It was the dull drone of the van’s horn that first alerted Josée Desilets to the horrific accident across the road from her small business selling windows. Her husband, Réjean Lambert, rushed out of their store in tiny St-Jean-Baptiste-de-Nicolet, Que., to find children’s bodies strewn about in the snow-covered field. “I wasn’t able to go close,” recalled Desilets. “I was watching from here and my legs were shaking.” The children, a policeman said later, were lying there “like little angels.”
Only minutes earlier, the children had left for an outing to a sugar shack. At the wheel of the minivan was Jeanne Auger, the owner of a local day care in the village about halfway between Montreal and Quebec City. But as she drove up an incline on the rural road, Auger skidded, perhaps on ice, into the oncoming lane hitting another van. Her vehicle crashed through a guardrail and the impact threw eight children from the van and took a horrendous toll on a small community and a province all too familiar with roadside carnage.
Seven children were killed—four girls and three boys between the ages of 2 and
5. Four died on impact. At week’s end, a four-year-old boy was clinging to life in a hospital in nearby Trois-Rivières. Auger and two others survived; one of the dead was her five-year-old son, Samuel. The driver of the other van, Wayne Kroeker, 49, says it happened so quickly he didn’t have time to avoid the collision. “I saw the woman at the last second,” said an emotional Kroeker, in hospital himself. “I didn’t see any children, that’s why it was a shock to see children everywhere in the field.” Among the horrific images of the crash, one promises to linger: police found only a single car seat, the only one in the van. That immediately raised questions about whether all the children were safely buckled up. And why, residents wondered, were 10 children in the Ford Windstar van, which contains only seven seat-belts? Quebec’s highway safety law is clear: vehicles cannot carry more passengers than there are seat-belts, and kids under 5 have to be in child seats or boosters. Day-care regulations also restrict a single caregiver to look after no more than six children over the age of 2.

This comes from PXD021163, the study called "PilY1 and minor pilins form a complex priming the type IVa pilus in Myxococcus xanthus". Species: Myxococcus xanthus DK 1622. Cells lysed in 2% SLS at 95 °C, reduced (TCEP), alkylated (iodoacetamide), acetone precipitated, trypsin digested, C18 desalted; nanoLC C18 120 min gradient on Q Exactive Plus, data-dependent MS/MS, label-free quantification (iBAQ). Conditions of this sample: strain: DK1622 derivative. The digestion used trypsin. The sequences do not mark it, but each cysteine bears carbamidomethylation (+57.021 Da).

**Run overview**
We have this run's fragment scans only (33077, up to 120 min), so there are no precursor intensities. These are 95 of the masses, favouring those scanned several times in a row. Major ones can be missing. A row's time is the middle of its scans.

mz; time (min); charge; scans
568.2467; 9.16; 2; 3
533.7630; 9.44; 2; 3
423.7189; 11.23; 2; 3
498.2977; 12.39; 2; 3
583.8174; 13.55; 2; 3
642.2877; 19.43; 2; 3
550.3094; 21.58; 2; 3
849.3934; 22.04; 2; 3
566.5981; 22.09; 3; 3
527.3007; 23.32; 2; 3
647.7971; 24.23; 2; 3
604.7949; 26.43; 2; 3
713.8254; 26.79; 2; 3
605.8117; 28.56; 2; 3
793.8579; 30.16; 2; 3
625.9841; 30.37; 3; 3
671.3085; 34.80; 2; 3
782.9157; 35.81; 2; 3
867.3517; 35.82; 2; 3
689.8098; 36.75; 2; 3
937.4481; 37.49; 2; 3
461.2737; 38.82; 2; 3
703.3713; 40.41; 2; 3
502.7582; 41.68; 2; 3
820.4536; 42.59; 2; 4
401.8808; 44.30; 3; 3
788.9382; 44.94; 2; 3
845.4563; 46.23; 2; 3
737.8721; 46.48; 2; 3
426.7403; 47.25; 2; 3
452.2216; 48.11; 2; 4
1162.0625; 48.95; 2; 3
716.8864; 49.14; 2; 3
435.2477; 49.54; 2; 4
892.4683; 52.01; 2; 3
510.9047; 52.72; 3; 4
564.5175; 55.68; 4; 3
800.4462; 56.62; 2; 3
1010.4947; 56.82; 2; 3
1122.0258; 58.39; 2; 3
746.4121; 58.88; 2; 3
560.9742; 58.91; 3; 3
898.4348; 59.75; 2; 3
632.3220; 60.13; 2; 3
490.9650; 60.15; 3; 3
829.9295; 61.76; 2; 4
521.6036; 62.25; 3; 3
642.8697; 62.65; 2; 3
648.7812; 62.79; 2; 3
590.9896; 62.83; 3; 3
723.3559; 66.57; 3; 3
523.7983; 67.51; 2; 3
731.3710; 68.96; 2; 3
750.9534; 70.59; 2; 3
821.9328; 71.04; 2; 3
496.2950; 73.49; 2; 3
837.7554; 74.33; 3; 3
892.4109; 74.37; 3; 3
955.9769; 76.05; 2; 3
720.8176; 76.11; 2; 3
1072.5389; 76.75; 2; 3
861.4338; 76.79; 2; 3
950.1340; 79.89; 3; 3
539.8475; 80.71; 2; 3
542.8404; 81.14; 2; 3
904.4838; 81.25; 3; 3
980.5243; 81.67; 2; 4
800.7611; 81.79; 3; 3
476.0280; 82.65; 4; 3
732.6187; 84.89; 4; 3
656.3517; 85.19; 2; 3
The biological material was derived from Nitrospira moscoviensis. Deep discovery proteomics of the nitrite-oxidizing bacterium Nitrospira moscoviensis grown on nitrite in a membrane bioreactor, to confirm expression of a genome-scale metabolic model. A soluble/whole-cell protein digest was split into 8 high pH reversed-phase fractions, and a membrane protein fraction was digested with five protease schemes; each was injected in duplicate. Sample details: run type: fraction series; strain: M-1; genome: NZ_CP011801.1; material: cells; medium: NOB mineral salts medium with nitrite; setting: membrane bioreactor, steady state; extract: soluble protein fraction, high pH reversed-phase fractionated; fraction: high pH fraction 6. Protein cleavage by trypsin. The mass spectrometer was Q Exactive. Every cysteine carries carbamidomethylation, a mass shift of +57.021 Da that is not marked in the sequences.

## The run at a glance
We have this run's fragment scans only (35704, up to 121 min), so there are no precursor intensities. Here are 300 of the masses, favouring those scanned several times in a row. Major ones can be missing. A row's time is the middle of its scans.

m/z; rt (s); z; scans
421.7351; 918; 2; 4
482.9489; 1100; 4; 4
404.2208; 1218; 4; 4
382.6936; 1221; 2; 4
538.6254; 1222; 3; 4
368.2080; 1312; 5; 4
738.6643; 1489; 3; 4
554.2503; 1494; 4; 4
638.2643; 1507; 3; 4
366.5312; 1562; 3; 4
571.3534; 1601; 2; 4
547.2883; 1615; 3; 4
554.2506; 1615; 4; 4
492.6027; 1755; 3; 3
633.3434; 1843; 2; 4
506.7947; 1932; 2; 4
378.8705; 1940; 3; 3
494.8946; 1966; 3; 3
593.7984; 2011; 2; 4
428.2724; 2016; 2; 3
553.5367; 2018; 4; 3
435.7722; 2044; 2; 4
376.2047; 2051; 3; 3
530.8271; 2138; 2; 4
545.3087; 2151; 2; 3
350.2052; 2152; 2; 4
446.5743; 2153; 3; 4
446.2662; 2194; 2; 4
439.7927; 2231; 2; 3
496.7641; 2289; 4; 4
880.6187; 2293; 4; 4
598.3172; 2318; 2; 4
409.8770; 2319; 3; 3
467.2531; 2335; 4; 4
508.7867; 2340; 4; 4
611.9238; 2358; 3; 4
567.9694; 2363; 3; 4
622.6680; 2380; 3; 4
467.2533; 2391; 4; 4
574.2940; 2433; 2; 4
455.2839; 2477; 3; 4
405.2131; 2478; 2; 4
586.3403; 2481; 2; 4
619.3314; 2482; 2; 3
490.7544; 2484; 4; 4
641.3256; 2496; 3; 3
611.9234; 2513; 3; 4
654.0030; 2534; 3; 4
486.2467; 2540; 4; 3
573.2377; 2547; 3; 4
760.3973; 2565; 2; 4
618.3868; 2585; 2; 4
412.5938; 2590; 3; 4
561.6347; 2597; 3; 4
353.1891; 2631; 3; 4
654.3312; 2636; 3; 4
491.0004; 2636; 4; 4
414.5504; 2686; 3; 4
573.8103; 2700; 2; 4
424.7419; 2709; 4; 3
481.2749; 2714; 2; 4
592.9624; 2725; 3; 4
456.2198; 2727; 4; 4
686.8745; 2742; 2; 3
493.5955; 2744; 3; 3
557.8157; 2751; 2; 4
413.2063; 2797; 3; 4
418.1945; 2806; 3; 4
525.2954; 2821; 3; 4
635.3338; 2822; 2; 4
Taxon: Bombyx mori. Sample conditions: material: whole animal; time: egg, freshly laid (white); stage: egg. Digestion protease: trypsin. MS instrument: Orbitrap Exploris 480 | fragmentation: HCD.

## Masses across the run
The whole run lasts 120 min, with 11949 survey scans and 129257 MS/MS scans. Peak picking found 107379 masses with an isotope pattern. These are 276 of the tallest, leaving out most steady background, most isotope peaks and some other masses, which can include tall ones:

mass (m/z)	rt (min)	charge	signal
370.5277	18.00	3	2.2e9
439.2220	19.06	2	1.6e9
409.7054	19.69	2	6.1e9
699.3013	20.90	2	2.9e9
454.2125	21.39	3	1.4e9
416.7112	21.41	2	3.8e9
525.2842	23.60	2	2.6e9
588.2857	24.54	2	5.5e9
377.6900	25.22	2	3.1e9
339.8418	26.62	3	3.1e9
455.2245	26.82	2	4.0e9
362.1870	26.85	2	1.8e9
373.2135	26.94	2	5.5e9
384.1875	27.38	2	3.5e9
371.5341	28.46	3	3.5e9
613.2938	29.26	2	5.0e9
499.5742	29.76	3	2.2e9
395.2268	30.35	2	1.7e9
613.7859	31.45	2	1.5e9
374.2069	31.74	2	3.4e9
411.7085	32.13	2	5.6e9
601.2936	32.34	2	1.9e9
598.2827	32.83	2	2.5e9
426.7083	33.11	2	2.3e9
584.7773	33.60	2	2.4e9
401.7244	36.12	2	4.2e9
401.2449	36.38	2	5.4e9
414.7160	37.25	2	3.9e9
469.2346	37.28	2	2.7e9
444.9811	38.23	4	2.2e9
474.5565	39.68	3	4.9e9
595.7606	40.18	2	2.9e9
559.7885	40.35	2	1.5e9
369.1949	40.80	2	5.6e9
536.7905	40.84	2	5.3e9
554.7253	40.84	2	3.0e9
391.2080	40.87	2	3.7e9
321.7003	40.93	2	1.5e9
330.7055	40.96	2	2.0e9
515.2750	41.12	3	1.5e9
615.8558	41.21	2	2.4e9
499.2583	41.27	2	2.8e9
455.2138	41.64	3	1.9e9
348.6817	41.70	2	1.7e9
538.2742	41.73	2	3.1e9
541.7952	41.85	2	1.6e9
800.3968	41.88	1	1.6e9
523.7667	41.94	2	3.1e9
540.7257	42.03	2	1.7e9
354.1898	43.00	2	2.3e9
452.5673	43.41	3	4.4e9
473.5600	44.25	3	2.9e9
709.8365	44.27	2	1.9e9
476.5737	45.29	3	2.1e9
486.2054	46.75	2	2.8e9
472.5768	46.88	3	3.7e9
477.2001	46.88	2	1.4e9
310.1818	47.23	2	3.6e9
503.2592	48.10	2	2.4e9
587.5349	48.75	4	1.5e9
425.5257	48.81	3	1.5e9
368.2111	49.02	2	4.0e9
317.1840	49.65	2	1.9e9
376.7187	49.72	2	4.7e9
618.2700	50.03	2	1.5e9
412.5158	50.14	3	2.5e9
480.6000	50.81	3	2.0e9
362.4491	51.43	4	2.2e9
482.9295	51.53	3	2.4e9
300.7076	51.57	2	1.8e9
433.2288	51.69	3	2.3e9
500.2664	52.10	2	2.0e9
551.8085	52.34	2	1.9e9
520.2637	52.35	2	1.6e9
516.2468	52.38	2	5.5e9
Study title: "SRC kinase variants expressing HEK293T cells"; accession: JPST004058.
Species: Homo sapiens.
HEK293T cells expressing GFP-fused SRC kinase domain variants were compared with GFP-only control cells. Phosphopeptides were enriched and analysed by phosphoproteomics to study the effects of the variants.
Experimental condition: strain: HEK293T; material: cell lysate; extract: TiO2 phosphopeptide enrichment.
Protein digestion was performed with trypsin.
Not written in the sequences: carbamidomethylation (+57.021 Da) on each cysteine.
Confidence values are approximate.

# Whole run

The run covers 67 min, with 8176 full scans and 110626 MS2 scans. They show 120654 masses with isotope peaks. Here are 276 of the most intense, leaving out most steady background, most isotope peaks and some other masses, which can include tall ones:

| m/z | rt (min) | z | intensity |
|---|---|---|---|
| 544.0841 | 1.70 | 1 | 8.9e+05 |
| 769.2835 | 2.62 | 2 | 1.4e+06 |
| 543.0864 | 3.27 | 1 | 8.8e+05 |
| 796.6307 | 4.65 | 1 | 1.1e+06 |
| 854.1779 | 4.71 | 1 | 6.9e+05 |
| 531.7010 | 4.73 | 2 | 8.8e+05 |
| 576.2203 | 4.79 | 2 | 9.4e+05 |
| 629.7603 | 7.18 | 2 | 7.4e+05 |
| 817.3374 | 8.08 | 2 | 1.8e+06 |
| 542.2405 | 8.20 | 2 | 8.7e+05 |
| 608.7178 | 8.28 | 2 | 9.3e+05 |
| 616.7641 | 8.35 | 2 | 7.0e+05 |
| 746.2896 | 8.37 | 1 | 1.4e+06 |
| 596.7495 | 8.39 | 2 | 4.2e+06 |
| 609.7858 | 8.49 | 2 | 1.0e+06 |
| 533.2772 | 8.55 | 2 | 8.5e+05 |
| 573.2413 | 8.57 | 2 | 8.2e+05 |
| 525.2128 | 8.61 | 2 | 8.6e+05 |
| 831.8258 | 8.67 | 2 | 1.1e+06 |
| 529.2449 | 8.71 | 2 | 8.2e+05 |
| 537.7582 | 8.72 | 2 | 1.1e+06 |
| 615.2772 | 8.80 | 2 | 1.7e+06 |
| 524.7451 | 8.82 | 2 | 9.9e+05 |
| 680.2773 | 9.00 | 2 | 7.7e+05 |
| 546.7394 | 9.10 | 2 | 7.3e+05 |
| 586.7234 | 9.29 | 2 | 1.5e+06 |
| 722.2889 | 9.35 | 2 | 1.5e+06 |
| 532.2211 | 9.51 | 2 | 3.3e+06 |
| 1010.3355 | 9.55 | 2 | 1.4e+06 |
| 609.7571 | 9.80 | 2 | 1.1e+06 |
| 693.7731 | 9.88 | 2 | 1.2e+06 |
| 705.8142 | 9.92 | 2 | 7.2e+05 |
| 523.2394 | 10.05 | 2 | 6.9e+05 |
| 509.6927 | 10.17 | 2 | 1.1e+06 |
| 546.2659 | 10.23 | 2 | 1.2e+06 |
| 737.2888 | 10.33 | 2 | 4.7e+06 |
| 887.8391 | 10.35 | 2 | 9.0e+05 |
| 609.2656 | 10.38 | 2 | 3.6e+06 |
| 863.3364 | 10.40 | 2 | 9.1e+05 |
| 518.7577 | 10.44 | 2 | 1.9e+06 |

The accident left people reeling in the small agricultural community of3,000. “It’s horrible,” said Sylvie Allard who has two small children. “I can tell you that we hugged them very tight yesterday.” As word spread, some frightened parents frantically wondered which of the two local day cares was involved. Mayor Marcel Tremblay heard about the accident during a meeting in Quebec City with government officials and thought immediately of his own threeyear-old daughter. He recalled “10 to 15 minutes of incredible anguish” before learning it wasn’t his daughter’s day care that was involved.
Terrible road accidents have become an all-too-familiar tragedy in Quebec in recent years. On Thanksgiving Day in 1997,
44 people—all but one of them from the town of St-Bernard-deBeauce—died when their bus veered off the road and plunged down a ravine. Quebec Premier Lucien Bouchard immediately ordered an inquiry into Thursday’s accident. A provincial coroner is to begin an investigation and counselling services were arranged for the victims’ families. But asked what people were telling him, Tremblay replied simply: “People aren’t talking. The only thing they are doing is crying.”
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